Russian divers on Wednesday pulled the body of he 100th victim of a sunken steam ship from the Volga river, as plans to raise the vessel were delayed, DPA reported.
The sinking, Russia's worst since 1986, is believed to have killed 110 people, among them the ship's captain, his wife and some 20 children who had been on board for a party.
Recovery teams had explored most of the internal spaces of the ship but more dead were likely to be found, officials told the Interfax news agency.
The Bulgaria capsized and sank in some 20 metres of water near the city of Kazan, some 750 kilometres east of Moscow, on Sunday.
More than 100 divers were at work performing searches and inspecting the hulk.
Emergency Situations Minister Sergei Shoigu said the ship would be brought to the surface after a "transparent tender."
Two employees from companies operating the Bulgaria have been arrested because of the vessel's reportedly poor condition and lack of operating license at the time of the accident.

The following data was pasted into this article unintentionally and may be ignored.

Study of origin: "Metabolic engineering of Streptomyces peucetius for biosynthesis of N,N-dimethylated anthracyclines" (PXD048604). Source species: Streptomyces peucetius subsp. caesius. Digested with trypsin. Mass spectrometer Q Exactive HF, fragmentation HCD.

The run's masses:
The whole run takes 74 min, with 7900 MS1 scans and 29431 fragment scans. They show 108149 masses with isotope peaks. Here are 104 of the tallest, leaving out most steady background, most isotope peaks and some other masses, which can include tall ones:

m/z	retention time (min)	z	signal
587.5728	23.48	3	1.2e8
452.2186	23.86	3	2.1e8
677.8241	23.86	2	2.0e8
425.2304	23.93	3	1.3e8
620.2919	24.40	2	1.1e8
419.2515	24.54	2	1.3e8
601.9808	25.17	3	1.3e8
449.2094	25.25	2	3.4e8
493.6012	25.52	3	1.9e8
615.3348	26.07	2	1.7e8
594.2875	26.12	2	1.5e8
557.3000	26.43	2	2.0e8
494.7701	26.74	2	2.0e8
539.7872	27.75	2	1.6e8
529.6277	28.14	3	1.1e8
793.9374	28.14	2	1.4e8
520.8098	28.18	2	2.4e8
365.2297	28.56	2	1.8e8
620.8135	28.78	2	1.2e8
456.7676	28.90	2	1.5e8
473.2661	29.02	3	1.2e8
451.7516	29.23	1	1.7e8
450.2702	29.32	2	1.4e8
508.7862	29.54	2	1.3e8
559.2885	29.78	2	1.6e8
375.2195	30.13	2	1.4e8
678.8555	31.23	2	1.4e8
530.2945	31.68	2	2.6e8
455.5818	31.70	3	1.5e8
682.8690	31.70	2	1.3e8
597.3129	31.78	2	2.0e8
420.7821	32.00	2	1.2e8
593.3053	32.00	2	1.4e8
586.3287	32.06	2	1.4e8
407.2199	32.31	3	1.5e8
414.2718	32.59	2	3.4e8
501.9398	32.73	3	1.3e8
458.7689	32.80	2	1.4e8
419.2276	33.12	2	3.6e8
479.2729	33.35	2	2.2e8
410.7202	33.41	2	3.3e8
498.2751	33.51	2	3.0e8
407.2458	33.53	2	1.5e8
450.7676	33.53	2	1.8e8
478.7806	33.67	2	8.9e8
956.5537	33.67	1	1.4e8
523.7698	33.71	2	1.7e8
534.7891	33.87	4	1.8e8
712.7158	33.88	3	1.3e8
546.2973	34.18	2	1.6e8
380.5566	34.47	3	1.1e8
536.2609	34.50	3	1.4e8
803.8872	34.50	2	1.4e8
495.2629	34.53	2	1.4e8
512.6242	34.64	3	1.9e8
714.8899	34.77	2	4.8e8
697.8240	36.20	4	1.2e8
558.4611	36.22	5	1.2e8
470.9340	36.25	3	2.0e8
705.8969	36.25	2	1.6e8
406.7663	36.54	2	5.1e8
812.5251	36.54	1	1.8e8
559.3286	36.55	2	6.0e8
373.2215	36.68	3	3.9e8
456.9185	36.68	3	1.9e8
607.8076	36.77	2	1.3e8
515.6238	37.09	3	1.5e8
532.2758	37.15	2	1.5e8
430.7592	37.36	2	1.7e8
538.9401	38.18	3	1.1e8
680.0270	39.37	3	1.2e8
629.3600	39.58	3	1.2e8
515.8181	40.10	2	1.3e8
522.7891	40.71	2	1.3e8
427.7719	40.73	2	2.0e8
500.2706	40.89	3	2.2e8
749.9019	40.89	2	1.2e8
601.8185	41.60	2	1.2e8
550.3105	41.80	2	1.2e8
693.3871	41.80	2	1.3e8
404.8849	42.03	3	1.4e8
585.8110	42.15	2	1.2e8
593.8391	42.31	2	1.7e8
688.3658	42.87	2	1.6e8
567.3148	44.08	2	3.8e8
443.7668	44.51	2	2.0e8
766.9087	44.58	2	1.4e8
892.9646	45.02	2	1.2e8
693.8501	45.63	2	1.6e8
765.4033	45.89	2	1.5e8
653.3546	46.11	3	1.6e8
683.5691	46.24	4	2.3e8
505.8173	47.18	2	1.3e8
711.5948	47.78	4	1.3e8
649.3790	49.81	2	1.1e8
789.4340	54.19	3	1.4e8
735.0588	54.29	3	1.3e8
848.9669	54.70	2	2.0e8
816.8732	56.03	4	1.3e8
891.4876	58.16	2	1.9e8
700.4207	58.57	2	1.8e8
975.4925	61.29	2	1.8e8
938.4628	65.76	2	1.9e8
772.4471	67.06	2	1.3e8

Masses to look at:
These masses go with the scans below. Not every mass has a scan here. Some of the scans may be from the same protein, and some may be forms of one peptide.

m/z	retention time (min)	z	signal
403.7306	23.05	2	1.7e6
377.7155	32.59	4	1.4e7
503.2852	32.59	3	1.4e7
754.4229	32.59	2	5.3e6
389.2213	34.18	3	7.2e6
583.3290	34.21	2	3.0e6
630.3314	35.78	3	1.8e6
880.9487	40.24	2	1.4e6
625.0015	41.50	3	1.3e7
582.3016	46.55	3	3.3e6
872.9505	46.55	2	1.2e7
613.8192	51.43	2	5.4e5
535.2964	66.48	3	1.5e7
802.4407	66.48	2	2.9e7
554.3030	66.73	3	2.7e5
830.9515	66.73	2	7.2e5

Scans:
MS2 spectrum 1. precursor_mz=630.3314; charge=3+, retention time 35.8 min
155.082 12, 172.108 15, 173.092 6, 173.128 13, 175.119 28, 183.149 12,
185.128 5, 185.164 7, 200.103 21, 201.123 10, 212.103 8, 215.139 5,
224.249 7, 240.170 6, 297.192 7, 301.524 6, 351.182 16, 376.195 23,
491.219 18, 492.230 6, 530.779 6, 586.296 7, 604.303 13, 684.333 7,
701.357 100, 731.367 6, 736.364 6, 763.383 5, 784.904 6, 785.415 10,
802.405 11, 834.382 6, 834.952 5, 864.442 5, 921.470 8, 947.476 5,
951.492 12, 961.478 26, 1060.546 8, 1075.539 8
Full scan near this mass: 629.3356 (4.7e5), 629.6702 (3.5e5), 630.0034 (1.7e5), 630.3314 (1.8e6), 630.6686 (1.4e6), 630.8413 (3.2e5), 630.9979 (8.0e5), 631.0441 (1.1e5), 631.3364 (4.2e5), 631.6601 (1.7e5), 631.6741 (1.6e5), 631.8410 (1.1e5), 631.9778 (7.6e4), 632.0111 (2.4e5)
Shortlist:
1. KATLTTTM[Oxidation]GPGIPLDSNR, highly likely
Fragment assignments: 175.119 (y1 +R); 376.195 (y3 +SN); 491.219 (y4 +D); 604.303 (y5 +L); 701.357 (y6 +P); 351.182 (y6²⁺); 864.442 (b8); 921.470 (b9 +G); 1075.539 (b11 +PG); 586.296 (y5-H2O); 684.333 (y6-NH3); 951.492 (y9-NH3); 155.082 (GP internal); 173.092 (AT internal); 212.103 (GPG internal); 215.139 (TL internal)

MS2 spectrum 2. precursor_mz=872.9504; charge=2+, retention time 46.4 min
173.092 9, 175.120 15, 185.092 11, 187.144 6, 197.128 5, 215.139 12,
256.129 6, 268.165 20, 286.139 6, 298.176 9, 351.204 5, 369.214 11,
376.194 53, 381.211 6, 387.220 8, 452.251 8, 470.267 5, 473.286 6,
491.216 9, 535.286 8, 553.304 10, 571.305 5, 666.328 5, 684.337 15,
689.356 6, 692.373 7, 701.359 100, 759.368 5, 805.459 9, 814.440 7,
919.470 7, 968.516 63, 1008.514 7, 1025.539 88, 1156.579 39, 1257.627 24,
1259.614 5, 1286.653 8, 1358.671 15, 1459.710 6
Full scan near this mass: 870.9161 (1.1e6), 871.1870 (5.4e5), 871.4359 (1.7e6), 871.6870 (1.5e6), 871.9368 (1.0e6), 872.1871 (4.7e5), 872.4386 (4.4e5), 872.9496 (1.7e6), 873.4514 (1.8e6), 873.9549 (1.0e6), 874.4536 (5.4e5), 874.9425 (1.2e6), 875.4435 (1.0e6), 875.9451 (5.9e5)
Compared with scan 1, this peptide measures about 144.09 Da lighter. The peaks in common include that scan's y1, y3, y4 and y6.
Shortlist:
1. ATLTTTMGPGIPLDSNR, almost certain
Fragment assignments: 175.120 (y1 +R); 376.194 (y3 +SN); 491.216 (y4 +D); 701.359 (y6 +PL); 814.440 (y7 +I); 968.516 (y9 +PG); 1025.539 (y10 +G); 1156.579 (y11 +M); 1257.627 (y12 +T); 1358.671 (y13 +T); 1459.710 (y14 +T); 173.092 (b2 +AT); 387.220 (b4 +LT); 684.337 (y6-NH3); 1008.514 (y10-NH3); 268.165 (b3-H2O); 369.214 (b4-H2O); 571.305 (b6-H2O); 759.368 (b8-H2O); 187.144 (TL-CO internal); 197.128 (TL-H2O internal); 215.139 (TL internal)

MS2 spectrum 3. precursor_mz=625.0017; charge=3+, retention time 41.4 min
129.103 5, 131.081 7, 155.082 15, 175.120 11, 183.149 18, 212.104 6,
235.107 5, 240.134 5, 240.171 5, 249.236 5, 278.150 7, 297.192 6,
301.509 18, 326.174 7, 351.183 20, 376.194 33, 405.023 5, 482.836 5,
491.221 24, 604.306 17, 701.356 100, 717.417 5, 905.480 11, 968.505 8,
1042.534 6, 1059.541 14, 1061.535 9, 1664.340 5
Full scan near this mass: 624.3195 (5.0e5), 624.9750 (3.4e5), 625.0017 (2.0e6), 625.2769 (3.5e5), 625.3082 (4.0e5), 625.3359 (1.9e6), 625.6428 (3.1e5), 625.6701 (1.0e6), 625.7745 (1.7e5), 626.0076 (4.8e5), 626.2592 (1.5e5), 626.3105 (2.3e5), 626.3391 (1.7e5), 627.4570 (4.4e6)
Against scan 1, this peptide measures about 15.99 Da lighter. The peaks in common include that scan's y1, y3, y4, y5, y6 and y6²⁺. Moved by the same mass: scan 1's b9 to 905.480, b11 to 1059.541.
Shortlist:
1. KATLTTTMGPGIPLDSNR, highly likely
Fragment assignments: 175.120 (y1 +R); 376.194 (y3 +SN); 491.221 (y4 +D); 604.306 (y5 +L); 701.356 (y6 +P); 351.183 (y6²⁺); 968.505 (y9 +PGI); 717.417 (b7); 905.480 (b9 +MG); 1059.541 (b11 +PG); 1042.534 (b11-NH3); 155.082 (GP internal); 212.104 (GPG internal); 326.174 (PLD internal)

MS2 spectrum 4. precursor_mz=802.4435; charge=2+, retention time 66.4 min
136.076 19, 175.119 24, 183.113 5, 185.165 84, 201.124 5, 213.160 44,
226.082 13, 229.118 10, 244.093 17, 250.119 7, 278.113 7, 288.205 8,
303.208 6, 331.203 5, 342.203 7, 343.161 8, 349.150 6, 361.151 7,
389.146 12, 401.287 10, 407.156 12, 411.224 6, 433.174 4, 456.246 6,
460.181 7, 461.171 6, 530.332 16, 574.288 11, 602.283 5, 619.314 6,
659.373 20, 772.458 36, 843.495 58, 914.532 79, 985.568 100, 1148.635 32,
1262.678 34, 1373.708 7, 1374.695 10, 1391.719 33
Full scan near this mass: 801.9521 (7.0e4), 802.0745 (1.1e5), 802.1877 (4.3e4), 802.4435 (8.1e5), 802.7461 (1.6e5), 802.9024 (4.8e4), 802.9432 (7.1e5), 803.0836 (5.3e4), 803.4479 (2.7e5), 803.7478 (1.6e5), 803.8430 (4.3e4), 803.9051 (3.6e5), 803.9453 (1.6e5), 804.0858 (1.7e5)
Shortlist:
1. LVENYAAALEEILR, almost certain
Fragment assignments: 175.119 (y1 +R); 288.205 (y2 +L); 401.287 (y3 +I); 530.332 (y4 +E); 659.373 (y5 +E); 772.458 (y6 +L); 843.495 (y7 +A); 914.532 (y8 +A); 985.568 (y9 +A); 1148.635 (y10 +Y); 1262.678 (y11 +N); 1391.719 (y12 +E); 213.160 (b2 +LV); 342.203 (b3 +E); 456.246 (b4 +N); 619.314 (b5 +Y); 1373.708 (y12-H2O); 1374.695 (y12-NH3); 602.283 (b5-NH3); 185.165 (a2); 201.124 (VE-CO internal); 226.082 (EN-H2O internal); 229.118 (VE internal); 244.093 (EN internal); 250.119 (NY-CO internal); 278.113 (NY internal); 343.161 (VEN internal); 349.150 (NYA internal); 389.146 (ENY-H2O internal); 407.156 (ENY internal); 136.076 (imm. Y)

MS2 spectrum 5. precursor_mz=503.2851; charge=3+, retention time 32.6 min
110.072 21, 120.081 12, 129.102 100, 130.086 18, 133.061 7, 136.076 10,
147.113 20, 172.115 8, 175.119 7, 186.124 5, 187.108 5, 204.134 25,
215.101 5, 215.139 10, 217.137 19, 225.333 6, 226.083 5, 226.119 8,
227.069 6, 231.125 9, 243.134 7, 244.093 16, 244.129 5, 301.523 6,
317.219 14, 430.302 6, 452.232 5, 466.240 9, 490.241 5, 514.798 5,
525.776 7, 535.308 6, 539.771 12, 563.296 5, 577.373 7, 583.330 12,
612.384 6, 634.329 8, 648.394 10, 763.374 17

The ship was built in 1955 and was, according to news reports, poorly-maintained.
Potential safety issues noted by inspectors prior to its sinking reportedly included a non-working engine, a starboard list, portholes that failed to close, no safety instruction for passengers, overloading and a decision by the captain to set sail despite a storm warning.
Moscow media on Wednesday reported the Bulgaria's management had not paid crew in months and had renamed the vessel to prevent debt collectors from confiscating the ship.